Global Precipitation & Temperature Outlook for December 2016

December 2, 2016

The December 2016 Outlook follows a pattern that has recurred for some time now: a temperature forecast that lights up with exceptional heat anomalies. This month, many parts of South Asia, East Asia, and Southeast Asia are forecast to be much warmer than normal. Not to be overlooked on the precipitation forecast map: significant dry anomalies are expected to envelope Sri Lanka. (For data sources see "About This Blog Post" below.)

Temperature Outlook
The dark red areas across southern Asia, shown on the temperature map below, indicate a forecast of exceptionally warmer temperatures in: much of Iran; western Afghanistan and eastern Afghanistan from, roughly, Kabul to Kandahar; much of Pakistan; Rajasthan, India; a vast northern belt across China from the Taklimakan Desert in the west reaching almost to the Yellow Sea in the east; and, southern Mongolia as well as a large pocket in western Mongolia. 

Temperature outlook. Reds indicate above normal monthly average temperature. Blues indicate below normal monthly average temperature. The darker the color, the more extreme the anomaly relative to a 1950-2009 climatic baseline. Colors are based on the expected return period of the anomalies.

Warm anomalies ranging from moderate to extreme are forecast for: Central Asia; China; Taiwan; much of India, particularly its southern tip; Sri Lanka; Myanmar; Southeast Asia; Malaysia; much of Indonesia; New Guinea; Mindanao, Philippines; and from Brisbane, Australia southward down the coast.

Central Saudi Arabia and parts of Yemen are also forecast to experience much warmer than normal temperatures.

In Africa, moderate to occasionally extreme warm anomalies are expected from West Africa south around the Gulf of Guinea; and on the other side of the continent in Somaliland and northern Somalia. Scattered warm anomalies are also forecast in southern Africa. A small pocket of cool anomalies is forecast in southwestern Ethiopia.

In the Western Hemisphere significant warm anomalies of varying severity are forecast for: eastern Ontario into western Quebec, Canada; the US Northeast; Florida; Cuba; Chiapas, Yucatan, and near Puerto Vallarta, Mexico; Guyana; Suriname; French Guiana; the Amazon Basin and northeast Brazil; and western Bolivia.

Precipitation Outlook
Looking closely at the precipitation map below, moderate to exceptional dry anomalies are forecast for Sri Lanka. Moderate dry anomalies are forecast for: Siberia, southern Iran, Saudi Arabia, Uganda, western Kenya, Tanzania, and Rio Grande do Sul, Brazil.

Precipitation outlook. Reds indicate below normal monthly total precipitation. Blues indicate above normal monthly total precipitation. The darker the color, the more extreme the anomaly relative to a 1950-2009 climatic baseline. Colors are based on the expected return period of the anomalies.

Wet anomalies are forecast for: Kazakhstan, northern Mongolia, Myanmar, the Malaysian Peninsula, Western Australia, Cameroon, Equatorial Guinea, Gabon, and Venezuela. Wet anomalies may be extreme in western Myanmar, the Malaysian Peninsula, northern Kazakhstan, and southern Gabon. 

About This Blog Post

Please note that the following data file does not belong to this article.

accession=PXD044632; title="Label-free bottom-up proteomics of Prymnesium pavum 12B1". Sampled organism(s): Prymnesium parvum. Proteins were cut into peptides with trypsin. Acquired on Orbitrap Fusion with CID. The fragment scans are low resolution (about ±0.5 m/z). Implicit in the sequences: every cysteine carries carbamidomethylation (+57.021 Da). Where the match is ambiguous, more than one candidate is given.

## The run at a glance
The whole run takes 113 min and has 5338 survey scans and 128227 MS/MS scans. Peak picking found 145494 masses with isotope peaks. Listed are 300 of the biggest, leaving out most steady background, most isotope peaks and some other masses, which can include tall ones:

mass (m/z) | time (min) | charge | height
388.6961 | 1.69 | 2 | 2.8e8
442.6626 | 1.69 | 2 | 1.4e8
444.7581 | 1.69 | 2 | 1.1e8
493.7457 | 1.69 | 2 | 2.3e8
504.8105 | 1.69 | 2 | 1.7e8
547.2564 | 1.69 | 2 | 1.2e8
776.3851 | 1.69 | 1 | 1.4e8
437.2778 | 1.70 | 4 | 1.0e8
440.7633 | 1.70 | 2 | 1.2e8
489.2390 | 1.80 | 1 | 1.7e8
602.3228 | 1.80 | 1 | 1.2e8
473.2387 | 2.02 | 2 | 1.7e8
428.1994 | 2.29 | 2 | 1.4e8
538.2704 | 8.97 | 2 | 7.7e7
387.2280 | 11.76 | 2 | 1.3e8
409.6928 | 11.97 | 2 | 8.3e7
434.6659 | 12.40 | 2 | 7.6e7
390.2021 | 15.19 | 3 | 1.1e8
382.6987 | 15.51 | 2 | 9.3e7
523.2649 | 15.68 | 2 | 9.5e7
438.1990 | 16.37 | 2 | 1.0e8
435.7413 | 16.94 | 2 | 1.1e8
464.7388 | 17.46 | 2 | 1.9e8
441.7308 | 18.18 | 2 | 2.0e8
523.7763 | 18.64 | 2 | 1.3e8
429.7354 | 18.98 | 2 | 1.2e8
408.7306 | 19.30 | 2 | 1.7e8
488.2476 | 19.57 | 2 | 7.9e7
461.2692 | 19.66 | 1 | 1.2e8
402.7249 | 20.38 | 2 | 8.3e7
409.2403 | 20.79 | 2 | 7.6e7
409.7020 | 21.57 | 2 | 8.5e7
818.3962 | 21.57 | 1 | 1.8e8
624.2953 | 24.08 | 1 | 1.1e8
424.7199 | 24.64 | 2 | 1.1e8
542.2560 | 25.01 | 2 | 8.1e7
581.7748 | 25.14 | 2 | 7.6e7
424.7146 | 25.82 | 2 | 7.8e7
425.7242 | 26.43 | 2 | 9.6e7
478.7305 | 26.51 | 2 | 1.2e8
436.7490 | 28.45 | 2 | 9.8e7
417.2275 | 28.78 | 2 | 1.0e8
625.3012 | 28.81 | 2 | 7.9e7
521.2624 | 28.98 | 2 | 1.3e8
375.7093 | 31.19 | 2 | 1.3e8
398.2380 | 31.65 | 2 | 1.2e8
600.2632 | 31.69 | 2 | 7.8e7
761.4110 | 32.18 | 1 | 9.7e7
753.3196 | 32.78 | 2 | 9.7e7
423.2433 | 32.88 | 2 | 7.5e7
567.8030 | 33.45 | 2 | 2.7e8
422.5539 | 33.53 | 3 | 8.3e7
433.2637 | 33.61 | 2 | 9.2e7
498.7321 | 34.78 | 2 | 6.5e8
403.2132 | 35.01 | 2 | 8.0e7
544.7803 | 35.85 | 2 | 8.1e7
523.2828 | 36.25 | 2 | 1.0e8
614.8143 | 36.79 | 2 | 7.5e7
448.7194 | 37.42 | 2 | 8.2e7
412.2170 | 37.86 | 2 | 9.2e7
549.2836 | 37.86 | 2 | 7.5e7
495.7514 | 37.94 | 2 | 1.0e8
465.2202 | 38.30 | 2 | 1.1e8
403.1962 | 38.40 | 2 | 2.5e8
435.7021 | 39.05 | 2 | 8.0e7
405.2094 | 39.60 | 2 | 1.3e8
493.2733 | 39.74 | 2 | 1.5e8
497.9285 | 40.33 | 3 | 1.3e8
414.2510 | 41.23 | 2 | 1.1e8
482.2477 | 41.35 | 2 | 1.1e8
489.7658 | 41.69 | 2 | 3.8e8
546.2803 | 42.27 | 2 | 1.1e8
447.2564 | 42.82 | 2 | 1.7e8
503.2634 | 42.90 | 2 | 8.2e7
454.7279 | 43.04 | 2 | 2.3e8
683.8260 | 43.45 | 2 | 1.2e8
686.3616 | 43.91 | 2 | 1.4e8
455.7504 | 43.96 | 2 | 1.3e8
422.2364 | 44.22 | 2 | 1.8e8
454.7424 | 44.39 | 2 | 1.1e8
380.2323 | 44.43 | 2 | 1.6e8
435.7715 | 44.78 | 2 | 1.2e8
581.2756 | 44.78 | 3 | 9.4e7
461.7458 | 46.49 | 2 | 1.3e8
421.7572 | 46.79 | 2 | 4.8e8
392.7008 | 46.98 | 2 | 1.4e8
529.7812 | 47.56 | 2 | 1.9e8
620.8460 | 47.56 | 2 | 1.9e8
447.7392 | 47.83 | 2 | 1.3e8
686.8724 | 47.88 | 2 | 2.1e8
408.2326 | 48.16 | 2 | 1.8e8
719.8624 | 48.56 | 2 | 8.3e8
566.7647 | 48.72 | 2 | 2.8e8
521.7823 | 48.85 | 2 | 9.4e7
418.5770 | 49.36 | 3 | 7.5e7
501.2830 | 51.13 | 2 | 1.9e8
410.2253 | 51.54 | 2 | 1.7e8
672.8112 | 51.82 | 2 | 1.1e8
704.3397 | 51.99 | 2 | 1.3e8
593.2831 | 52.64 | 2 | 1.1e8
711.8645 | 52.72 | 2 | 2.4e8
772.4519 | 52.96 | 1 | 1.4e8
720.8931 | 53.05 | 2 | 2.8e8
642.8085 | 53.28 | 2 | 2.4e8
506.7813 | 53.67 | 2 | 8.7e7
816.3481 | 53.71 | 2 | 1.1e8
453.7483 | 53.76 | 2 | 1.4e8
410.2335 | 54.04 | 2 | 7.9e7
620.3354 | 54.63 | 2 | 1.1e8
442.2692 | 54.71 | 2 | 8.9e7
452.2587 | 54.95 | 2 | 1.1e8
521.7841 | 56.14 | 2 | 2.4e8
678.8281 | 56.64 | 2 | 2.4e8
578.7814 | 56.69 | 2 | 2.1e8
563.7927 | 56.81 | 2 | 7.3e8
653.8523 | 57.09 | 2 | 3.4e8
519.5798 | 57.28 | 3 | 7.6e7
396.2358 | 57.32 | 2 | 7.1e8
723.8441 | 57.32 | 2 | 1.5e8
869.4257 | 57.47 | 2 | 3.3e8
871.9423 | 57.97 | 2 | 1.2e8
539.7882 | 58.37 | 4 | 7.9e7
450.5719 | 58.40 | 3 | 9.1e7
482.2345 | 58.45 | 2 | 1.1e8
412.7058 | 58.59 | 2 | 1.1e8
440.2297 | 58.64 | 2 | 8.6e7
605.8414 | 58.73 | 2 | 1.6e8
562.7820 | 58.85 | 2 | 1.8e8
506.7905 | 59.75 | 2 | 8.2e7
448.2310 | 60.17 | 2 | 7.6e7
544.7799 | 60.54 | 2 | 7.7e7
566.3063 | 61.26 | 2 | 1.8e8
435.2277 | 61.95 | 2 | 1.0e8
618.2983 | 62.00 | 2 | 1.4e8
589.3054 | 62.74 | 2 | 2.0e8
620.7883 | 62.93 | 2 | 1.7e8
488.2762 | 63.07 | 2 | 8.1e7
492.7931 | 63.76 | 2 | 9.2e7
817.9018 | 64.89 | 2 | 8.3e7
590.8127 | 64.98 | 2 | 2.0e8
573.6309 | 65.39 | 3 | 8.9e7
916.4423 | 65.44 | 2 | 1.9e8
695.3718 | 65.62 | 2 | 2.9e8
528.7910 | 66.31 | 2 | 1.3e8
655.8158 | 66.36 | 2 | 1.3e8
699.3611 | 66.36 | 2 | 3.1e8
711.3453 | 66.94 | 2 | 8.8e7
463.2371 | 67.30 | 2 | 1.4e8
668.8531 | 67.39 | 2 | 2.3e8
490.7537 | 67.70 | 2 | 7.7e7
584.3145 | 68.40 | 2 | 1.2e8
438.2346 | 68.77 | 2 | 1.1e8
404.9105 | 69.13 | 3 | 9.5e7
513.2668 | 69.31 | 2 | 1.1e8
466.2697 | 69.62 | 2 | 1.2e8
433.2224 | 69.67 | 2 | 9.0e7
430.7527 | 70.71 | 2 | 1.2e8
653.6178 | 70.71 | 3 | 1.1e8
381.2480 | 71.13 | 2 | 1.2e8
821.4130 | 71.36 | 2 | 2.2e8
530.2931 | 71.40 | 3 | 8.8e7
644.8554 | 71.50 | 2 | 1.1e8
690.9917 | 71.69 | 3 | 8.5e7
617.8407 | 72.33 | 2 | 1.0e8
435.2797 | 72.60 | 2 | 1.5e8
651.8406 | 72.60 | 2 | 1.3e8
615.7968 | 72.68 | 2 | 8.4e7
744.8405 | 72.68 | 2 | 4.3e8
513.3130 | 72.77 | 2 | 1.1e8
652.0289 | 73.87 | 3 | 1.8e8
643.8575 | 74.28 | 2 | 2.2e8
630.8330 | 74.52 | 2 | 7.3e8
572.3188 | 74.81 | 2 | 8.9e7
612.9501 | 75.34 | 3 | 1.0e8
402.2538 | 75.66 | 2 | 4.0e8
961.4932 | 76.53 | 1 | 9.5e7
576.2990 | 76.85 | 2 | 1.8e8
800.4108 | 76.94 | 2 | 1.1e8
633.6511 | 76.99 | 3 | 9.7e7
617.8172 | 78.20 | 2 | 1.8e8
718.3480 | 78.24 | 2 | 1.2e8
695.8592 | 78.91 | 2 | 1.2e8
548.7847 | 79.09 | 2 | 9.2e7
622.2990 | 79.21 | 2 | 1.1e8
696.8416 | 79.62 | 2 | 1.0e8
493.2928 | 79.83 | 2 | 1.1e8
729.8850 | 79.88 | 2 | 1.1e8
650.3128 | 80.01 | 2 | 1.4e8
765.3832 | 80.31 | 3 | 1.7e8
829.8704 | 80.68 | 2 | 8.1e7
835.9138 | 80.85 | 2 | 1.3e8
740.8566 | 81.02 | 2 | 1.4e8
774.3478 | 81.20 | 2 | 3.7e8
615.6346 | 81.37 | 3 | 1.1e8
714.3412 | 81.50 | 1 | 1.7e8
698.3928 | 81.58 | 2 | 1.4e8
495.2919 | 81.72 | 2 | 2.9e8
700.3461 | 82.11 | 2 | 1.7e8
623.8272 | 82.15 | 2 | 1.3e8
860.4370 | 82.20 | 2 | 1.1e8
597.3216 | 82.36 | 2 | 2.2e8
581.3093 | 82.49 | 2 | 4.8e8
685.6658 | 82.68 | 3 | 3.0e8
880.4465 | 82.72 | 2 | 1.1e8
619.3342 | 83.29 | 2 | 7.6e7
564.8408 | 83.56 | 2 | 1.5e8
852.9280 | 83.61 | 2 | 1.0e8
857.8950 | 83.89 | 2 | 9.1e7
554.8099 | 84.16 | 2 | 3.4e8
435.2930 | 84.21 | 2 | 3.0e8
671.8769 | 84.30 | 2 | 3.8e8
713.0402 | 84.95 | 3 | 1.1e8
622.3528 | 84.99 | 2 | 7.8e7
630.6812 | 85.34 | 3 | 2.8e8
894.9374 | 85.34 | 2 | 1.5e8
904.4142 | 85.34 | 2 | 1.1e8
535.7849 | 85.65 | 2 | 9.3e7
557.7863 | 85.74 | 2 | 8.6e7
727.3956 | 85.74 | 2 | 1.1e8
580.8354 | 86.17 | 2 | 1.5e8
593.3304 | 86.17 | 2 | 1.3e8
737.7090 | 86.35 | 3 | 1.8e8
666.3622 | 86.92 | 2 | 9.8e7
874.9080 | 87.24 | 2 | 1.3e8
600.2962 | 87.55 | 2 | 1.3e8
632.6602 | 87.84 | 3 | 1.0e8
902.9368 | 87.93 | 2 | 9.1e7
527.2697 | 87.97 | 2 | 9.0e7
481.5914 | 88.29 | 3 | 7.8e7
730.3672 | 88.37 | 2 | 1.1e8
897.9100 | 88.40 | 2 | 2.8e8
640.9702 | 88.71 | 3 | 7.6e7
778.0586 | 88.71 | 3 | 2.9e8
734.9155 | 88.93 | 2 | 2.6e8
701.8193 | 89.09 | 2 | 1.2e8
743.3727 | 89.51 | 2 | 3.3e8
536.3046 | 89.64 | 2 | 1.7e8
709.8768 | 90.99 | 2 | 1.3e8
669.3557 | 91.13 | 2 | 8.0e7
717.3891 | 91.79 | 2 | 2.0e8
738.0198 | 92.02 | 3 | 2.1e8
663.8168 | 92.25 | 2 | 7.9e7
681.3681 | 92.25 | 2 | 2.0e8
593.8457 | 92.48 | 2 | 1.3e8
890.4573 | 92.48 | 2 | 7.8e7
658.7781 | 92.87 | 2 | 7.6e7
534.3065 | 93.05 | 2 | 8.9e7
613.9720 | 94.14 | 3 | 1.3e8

Each week, ISciences processes an ensemble of 28 seasonal temperature and precipitation forecasts issued by the National Oceanic and Atmospheric Administration's Climate Forecast System Version 2 (CFSv2). We present our results in a proprietary weekly report titled Global Water Monitor and Forecast: Precipitation and Temperature Outlook. This blog post summarizes our Outlook released December 2, 2016 which includes forecasts for December 2016 through August 2017 based on NOAA CFSv2 forecasts issued November 24 through November 30, 2016.

Technical details:

  • Each CFSv2 forecast is bias corrected by:
    • Constructing probability density functions from CFSv2 hindcasts.
    • Fitting the hindcast probability distribution functions to a generalized extreme value distribution.
    • Using an inverse lookup to an extreme value distribution fitted to the observed temperature and precipitation record (Fan & van den Dool 2008, Chen et al. 2002).
  • The map colors depict the return period of the median forecast anomaly.
  • Regions where the interquartile range of the ensemble spans both above normal and below normal conditions are hashed as having uncertain direction.
  • Regions where the interquartile range of the ensemble divided by the median forecast is large (>0.4) are hashed as having uncertain magnitude.
  • Results are reported in terms of return period using a 1950-2009 baseline.


Many analyses reported in ISciences-authored blog posts are based on data generated by the ISciences Water Security Indicator Model (WSIM). Other sources, if used, are referenced in footnotes accompanying individual posts. WSIM is a validated capability that produces monthly reports on current and forecast global freshwater surpluses and deficits with lead times of 1-9 months at 0.5°x0.5° resolution. This capability has been in continuous operation since April 2011 and has proven to provide reliable forecasts of emerging water security concerns in that time-frame. WSIM has the ability to assess the impacts of water anomalies on people, agriculture, and electricity generation. Detailed data, customized visualizations, and reports are available for purchase.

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